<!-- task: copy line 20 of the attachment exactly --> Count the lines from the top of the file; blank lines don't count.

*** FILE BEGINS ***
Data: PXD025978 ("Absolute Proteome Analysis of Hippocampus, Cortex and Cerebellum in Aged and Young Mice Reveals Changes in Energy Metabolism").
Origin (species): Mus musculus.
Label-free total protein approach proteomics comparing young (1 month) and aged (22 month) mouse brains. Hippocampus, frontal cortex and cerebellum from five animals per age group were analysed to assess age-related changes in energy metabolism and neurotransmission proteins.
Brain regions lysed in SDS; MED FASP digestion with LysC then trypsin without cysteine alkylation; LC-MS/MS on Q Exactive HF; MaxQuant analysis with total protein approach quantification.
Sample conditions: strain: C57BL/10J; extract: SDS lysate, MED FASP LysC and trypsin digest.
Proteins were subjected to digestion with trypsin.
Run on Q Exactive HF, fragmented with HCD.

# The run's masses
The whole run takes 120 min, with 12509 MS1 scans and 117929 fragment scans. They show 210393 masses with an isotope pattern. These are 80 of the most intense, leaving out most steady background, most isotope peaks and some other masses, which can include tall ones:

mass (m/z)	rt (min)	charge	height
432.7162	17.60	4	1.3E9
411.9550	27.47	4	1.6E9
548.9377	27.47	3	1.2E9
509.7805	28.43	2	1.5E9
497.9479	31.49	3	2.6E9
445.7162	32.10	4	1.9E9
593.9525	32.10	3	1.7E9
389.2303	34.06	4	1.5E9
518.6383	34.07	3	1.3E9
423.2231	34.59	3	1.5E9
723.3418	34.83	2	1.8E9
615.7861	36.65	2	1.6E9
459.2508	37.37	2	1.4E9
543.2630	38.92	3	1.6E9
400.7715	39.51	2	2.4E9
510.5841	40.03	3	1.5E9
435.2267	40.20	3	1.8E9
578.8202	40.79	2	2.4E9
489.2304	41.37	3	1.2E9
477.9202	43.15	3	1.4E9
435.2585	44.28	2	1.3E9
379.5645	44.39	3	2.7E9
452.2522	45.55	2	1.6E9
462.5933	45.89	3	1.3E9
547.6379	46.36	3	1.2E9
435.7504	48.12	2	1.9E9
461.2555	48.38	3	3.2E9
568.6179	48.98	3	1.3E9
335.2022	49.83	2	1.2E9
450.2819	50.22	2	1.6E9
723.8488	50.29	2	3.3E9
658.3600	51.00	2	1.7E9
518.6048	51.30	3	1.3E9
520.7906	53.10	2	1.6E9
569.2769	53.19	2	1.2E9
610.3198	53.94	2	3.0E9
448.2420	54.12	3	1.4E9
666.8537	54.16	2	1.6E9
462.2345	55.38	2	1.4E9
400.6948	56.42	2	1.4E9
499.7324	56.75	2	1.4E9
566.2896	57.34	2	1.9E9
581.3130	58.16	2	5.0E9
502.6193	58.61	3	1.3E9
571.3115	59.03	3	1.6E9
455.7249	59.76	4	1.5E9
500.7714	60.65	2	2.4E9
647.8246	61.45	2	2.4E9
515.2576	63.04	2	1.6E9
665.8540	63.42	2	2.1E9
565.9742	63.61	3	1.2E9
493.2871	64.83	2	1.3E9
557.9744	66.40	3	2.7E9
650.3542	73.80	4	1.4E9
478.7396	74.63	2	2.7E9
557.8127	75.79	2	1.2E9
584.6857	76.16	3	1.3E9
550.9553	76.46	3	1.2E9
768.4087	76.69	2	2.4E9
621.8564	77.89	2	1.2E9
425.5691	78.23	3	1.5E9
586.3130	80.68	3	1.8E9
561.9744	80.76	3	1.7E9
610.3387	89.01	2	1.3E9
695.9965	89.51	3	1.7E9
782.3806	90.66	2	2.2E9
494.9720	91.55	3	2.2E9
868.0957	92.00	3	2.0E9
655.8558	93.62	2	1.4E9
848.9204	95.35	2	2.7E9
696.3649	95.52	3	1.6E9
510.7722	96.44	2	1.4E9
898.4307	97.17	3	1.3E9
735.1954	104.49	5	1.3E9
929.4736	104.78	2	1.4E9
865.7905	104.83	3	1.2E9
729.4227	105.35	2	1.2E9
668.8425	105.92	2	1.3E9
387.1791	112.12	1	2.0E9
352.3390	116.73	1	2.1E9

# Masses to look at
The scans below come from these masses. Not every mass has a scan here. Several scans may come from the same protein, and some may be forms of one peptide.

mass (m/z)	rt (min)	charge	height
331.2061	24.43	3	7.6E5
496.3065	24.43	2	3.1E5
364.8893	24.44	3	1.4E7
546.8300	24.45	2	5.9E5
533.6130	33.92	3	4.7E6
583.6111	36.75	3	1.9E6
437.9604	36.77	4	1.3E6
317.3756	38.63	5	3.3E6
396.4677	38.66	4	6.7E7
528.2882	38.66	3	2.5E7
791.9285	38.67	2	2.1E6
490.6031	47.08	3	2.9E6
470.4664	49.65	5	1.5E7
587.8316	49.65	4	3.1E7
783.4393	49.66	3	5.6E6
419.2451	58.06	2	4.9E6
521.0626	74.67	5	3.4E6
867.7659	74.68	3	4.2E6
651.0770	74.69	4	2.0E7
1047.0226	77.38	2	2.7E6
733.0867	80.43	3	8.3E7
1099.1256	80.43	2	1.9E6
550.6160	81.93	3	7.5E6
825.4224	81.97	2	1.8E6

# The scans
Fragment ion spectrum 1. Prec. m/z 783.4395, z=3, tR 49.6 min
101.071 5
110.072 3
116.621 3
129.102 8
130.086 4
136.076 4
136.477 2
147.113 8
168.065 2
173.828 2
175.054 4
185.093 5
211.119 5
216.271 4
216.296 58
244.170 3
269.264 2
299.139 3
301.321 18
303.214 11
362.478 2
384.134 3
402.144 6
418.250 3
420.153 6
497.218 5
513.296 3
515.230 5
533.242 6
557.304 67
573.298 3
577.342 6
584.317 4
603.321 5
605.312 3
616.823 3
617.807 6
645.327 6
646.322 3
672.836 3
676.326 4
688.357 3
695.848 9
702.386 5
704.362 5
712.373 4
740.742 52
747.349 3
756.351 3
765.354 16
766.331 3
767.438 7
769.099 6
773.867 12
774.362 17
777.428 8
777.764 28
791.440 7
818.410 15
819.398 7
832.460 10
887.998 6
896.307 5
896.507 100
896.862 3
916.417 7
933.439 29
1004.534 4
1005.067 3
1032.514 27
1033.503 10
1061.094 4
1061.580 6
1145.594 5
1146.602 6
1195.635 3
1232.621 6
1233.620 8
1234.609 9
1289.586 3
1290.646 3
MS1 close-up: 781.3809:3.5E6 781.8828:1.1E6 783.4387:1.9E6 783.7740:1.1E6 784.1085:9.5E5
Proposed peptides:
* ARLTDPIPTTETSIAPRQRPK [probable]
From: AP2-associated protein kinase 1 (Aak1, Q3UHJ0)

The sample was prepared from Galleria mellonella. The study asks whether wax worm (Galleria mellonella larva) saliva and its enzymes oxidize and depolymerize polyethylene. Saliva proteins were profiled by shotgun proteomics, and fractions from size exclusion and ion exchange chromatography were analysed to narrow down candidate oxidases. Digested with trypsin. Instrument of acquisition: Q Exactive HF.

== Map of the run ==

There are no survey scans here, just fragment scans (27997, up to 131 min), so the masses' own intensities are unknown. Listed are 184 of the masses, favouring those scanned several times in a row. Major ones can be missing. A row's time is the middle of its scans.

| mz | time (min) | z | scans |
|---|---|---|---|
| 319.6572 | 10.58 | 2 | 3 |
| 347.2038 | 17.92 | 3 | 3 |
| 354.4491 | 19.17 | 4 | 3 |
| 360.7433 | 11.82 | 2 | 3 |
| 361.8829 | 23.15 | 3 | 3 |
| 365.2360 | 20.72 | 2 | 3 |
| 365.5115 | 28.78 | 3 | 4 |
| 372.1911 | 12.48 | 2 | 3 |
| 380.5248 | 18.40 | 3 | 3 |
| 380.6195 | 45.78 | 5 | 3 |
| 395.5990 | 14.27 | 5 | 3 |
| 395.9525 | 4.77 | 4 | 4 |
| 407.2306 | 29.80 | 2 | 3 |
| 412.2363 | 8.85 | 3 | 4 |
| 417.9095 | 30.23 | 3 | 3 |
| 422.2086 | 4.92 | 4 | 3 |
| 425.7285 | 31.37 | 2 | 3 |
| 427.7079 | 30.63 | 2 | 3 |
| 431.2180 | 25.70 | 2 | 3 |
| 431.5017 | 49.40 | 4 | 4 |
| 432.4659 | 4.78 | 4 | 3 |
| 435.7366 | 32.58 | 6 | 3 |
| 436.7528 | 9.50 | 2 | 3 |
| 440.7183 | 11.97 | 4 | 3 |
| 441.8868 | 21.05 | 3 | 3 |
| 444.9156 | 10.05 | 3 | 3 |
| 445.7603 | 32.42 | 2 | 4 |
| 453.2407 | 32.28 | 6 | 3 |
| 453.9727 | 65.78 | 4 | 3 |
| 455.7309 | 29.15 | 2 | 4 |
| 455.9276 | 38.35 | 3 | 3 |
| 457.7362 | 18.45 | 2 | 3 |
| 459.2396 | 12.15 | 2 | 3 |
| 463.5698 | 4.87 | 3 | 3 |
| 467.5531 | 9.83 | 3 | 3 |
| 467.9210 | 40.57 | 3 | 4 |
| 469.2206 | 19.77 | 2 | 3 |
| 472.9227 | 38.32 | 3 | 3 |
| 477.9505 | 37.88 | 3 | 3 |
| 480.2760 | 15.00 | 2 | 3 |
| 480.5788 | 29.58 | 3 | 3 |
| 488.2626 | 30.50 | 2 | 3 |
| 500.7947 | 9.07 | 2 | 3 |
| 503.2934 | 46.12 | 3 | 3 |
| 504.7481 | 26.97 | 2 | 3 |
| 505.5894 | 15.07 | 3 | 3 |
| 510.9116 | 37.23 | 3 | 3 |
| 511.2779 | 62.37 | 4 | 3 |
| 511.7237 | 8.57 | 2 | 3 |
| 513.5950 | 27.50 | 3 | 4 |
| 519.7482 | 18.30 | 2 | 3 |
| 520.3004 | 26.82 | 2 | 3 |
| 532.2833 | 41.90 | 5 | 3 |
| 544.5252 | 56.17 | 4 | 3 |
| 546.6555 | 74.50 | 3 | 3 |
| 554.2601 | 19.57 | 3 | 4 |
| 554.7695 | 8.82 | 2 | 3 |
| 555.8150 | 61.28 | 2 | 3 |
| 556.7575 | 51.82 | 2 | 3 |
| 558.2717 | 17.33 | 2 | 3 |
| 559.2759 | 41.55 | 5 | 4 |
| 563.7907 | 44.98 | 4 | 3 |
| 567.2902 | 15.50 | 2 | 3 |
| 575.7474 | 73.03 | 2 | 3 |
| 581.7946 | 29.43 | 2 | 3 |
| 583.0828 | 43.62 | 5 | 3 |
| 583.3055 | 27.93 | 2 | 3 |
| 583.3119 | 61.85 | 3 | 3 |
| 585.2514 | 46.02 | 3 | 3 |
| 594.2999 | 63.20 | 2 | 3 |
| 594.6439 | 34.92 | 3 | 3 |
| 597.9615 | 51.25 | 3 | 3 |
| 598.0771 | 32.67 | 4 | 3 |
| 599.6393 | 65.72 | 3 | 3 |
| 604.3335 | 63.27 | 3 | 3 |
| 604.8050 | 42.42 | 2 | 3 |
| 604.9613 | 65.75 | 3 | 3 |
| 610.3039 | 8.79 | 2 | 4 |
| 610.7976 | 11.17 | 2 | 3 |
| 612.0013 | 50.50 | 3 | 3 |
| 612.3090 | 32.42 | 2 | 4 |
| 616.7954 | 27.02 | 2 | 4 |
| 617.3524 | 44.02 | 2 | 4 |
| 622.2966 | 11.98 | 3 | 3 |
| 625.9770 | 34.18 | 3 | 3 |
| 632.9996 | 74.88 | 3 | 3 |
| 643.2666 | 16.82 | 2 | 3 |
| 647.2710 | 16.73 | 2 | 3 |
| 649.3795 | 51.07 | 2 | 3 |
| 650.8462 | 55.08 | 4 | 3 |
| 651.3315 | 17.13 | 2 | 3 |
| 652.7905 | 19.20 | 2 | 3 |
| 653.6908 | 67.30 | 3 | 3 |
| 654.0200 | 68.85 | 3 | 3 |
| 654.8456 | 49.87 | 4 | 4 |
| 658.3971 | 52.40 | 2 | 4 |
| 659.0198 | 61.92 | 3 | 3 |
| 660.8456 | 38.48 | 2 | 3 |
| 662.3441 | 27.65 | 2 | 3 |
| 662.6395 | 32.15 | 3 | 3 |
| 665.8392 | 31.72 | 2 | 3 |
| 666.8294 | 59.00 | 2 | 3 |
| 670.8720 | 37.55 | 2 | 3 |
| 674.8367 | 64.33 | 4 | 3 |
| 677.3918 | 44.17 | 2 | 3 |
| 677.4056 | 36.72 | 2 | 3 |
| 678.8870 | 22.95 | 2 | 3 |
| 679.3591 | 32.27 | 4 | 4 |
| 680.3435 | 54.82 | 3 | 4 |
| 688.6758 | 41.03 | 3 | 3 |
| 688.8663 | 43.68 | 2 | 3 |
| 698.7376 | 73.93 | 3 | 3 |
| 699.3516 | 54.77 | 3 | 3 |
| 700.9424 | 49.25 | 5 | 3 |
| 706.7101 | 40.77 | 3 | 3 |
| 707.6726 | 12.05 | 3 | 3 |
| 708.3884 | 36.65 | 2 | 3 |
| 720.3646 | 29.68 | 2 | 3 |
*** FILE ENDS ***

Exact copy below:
423.2231	34.59	3	1.5E9